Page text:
"We prayed and prayed for a miracle," says Matt. In fact, the day before the operation they asked for another CAT scan, just in case they got their miracle. They didn't and Drew was admitted to University Hospital that night. "It was a real faith struggle," Matt admits. The next morning they carried him to the operating room, Drew crying the whole way. He woke up from his operation with a prosthetic in place of his leg.
"We encouraged him to get up," says Dr. Williams, "because the sooner he became mobile, the better." That is not how Drew, almost seven years old at this point, saw things. "He was scared of physical therapy," says Matt. "He'd be hitting, throwing things and screaming bloody murder. He was mad."
They still had a long battle ahead. "We all cried a lot," says Kim. "He would sleep with his prosthetic on. If I took it off, he'd cover his face, or put a blanket over it." They were becoming increasingly concerned about Drew's inability to cope with his new reality. "He's gonna have to look at it and touch it," they cried to Dr. Williams. "He will, when he does," was the doctor's reply. He was right.
The week of his last chemotherapy session, Drew threw the blanket down and looked at his stump. "That was huge," smiles Matt. "He was still ticked." But it was a start.
Drew finally went back to school with crutches on January 5, 2005. A few months later he asked to go watch a friend play baseball. "And we kept going back and back," remembers Matt. One day Drew had an idea. "Dad, I want to play baseball," he announced. "Why not?" thought Matt. "Absolutely," said the folks at the YMCA.
Baseball was the best medicine ever. On the baseball field, Drew says, "I'm like everyone else." He played that spring, and hasn't stopped since. He changed in other ways too.
One day the Child Life specialist at University Hospital called with a favor. She asked Drew how he'd feel about coming up to the pediatric unit to talk to a young man who had just had his leg amputated. Drew said yes. "It was a 15-year-old boy named Johnny," Matt remembers. "Drew brought him a soccer ball. He even signed it."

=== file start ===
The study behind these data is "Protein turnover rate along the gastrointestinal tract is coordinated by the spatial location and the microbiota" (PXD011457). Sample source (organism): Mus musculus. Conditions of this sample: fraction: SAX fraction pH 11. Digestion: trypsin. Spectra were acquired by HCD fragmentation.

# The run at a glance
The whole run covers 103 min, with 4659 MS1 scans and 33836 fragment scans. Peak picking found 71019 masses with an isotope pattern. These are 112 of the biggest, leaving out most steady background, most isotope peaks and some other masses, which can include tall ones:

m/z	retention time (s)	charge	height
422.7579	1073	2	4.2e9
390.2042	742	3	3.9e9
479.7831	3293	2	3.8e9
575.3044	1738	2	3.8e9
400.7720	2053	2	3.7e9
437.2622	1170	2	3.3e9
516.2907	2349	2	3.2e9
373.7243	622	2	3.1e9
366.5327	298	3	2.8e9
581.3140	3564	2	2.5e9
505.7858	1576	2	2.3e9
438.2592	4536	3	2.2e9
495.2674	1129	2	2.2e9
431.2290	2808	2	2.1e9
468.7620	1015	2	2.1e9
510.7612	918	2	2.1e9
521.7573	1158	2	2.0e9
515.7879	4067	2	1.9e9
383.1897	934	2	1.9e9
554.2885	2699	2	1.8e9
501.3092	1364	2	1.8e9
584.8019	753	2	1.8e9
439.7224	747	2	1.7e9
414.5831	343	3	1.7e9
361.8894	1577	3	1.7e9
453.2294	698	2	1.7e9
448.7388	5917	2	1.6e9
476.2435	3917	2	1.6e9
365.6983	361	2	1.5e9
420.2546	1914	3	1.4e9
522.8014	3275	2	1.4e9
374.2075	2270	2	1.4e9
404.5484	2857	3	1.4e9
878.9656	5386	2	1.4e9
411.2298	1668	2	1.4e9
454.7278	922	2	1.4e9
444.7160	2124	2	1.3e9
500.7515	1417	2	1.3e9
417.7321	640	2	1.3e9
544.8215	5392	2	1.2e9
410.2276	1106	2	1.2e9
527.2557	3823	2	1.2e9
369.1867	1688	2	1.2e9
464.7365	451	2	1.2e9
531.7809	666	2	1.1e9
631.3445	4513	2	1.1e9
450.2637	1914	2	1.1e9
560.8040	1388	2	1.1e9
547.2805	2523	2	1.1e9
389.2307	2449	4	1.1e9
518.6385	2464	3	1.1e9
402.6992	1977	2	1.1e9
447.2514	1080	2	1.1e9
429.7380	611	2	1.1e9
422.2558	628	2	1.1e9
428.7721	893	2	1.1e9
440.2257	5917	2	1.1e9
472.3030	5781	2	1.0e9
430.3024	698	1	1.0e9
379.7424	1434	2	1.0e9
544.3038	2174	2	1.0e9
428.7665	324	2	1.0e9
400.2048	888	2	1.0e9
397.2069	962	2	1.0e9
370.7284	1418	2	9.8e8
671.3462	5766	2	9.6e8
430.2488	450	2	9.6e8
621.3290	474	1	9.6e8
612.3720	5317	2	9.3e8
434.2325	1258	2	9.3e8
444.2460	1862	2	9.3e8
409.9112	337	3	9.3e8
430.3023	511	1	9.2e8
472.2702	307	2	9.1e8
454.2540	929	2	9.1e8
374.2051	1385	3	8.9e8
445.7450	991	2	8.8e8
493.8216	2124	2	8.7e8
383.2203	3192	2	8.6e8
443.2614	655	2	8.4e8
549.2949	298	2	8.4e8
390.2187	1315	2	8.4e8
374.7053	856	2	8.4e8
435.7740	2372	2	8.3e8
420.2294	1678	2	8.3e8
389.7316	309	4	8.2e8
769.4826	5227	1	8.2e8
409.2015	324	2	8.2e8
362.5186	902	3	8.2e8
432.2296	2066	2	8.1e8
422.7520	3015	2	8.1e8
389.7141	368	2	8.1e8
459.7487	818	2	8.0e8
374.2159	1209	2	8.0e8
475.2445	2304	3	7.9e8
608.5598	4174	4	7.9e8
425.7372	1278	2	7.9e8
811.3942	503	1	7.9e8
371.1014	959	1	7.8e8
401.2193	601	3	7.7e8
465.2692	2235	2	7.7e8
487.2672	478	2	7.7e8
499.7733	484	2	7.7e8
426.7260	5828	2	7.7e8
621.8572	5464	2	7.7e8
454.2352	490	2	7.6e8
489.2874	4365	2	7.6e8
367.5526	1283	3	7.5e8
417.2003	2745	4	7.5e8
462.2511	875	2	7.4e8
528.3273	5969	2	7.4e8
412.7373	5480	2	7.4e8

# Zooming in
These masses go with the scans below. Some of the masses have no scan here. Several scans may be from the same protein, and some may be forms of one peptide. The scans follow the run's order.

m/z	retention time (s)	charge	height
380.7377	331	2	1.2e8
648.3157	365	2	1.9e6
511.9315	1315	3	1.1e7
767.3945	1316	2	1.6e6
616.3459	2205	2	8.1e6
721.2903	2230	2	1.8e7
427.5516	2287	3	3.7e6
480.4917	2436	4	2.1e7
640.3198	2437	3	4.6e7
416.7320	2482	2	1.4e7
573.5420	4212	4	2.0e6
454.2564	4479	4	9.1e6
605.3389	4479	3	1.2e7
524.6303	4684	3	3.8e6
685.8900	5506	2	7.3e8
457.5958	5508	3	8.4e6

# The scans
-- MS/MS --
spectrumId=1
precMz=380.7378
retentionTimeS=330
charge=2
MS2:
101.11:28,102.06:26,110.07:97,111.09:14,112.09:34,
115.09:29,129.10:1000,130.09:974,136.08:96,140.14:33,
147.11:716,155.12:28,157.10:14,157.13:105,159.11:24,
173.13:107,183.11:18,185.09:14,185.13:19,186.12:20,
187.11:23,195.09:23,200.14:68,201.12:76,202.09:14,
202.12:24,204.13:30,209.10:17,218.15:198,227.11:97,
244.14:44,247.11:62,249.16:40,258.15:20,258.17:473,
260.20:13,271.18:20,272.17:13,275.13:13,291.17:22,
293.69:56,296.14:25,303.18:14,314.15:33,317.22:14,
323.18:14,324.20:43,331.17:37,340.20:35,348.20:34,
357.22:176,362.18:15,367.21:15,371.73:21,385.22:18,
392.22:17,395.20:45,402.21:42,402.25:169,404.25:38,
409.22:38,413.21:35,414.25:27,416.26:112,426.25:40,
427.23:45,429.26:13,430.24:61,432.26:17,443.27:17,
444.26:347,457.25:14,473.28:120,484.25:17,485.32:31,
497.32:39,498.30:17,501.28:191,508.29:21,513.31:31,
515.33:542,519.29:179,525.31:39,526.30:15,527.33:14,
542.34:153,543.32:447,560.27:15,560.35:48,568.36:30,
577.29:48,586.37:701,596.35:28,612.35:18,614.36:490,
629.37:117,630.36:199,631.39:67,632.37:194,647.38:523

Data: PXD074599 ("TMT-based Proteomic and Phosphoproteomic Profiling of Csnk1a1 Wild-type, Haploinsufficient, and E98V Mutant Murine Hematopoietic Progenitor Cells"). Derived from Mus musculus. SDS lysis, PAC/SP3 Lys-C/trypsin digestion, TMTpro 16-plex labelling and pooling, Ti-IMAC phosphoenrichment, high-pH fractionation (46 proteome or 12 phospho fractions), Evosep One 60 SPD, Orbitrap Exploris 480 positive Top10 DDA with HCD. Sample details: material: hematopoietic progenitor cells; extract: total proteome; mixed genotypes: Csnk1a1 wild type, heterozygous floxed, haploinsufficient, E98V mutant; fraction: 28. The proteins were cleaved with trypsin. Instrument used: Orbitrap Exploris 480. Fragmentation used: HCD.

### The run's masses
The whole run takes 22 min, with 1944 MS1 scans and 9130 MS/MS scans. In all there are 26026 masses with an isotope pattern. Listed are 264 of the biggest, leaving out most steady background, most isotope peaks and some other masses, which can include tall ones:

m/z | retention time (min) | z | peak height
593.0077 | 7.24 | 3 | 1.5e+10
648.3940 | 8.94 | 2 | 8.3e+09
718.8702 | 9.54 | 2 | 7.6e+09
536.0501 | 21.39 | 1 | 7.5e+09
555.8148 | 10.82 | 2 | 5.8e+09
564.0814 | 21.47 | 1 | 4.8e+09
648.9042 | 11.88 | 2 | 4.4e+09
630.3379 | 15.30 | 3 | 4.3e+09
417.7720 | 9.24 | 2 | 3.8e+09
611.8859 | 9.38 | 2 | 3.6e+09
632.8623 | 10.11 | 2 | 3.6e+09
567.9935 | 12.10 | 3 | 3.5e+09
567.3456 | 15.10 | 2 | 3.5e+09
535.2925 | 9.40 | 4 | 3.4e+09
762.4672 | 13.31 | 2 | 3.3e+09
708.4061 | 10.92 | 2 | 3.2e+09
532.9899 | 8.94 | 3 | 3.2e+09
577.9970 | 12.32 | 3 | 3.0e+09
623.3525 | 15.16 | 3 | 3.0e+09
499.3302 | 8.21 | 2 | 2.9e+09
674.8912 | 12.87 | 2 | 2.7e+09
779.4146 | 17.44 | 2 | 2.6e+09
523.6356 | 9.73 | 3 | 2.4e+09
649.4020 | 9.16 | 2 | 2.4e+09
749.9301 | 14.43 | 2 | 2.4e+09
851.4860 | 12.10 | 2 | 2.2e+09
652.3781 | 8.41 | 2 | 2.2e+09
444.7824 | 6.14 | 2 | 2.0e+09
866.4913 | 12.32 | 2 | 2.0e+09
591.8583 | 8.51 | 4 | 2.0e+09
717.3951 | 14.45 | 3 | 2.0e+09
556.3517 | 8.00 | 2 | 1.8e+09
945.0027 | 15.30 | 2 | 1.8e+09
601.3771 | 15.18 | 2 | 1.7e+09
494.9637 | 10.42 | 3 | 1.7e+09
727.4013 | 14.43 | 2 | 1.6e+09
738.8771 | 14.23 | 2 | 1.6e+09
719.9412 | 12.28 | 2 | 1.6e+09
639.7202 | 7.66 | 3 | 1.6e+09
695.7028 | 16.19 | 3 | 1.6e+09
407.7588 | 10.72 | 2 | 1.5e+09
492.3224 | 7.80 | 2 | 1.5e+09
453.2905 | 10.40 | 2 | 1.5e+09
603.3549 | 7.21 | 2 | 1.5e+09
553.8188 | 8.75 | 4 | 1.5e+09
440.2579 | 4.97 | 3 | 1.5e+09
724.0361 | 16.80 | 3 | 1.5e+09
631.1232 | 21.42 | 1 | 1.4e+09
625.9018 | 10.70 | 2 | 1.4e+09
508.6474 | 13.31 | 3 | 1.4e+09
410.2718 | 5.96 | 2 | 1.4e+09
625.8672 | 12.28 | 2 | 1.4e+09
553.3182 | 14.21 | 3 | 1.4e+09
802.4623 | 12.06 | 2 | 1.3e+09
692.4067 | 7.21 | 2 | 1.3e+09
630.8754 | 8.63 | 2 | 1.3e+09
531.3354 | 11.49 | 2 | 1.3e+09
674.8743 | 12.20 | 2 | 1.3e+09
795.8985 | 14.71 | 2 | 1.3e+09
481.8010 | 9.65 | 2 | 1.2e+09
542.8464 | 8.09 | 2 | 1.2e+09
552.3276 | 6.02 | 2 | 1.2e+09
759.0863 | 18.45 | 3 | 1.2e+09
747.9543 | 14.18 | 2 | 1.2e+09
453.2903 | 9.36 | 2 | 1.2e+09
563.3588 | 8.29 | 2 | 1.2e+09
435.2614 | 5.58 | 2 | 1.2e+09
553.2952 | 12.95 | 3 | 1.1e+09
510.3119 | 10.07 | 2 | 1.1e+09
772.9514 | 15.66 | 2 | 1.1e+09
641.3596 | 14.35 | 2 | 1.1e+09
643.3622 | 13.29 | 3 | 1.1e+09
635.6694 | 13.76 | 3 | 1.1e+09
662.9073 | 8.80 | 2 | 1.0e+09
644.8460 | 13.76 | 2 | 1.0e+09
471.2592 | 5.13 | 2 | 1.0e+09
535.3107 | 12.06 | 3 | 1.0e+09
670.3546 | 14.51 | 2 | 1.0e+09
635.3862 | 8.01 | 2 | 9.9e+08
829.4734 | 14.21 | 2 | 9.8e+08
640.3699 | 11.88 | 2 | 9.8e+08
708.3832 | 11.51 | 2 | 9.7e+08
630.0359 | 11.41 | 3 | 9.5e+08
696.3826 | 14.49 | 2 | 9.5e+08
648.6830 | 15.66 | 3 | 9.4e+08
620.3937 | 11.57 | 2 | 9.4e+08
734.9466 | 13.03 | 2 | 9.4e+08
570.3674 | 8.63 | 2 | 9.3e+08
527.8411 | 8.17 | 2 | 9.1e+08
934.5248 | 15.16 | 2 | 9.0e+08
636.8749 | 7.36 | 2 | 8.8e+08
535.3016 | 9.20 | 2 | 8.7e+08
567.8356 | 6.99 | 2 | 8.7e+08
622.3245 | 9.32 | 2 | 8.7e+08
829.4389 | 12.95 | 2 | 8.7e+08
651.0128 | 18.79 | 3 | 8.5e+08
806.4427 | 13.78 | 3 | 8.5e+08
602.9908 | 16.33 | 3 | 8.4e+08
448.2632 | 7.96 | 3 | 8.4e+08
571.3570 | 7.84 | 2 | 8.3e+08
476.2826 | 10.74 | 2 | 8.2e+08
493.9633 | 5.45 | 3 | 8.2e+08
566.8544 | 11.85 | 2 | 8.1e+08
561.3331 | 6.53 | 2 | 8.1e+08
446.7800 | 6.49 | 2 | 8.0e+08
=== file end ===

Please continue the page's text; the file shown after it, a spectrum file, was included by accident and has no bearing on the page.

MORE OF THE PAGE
He has returned several times to visit other children. "He is an inspiration to them, and to everyone in the unit," explains Child Life Coordinator Rebecca Charlton. "It is such good therapy to help someone else," agrees Kim. The sad part of these visits is the fact that two of the children, including Johnny, have since died from their cancer. "I don't understand why Drew is OK and others are not," she adds. "I believe God has something special planned for him."
If you ask Drew what that "something special" might be - he'll likely tell you he's going to be the first Major League pitcher with a prosthetic leg. And don't put it past him. Drew has far surpassed the goals his doctors and therapists have set. He is the pitcher of his Little League team. And cheering him on are the two biggest supporters of his dreams. "I cry every time I watch him pitch," says Kim. "I am so proud and happy." Matt says he often overhears parents in the stand say, "Hey, there's something wrong with that kid's leg!" His proud response is always "No, that's my son and he doesn't have a leg."
2006 Medical Miracles Honoree, Jane Swanson
On July 23, 2003, Jane Swanson was critically injured in a tragic workplace shooting that left two other women dead. Clinging to life, Jane was flown to the trauma center at University Hospital. She remained in critical condition in the Surgical Trauma Intensive Care Unit for a month, then spent another month in the Reeves Rehabilitation Center at University Hospital.
Some of her first words, weeks into her recovery, were expressions of thanks and appreciation to all who saved her life - from the first responders at the scene, to the AirLIFE crew and University Hospital's surgical trauma team.
When Jane left the hospital two months after the shooting, she promised to educate the community about the importance of supporting University Hospital's Level I trauma program.
She continues to live up to that promise by sharing her inspiring story with many organizations and church congregations. On our behalf, Jane traveled to Austin during the last legislative session to address lawmakers about trauma funding.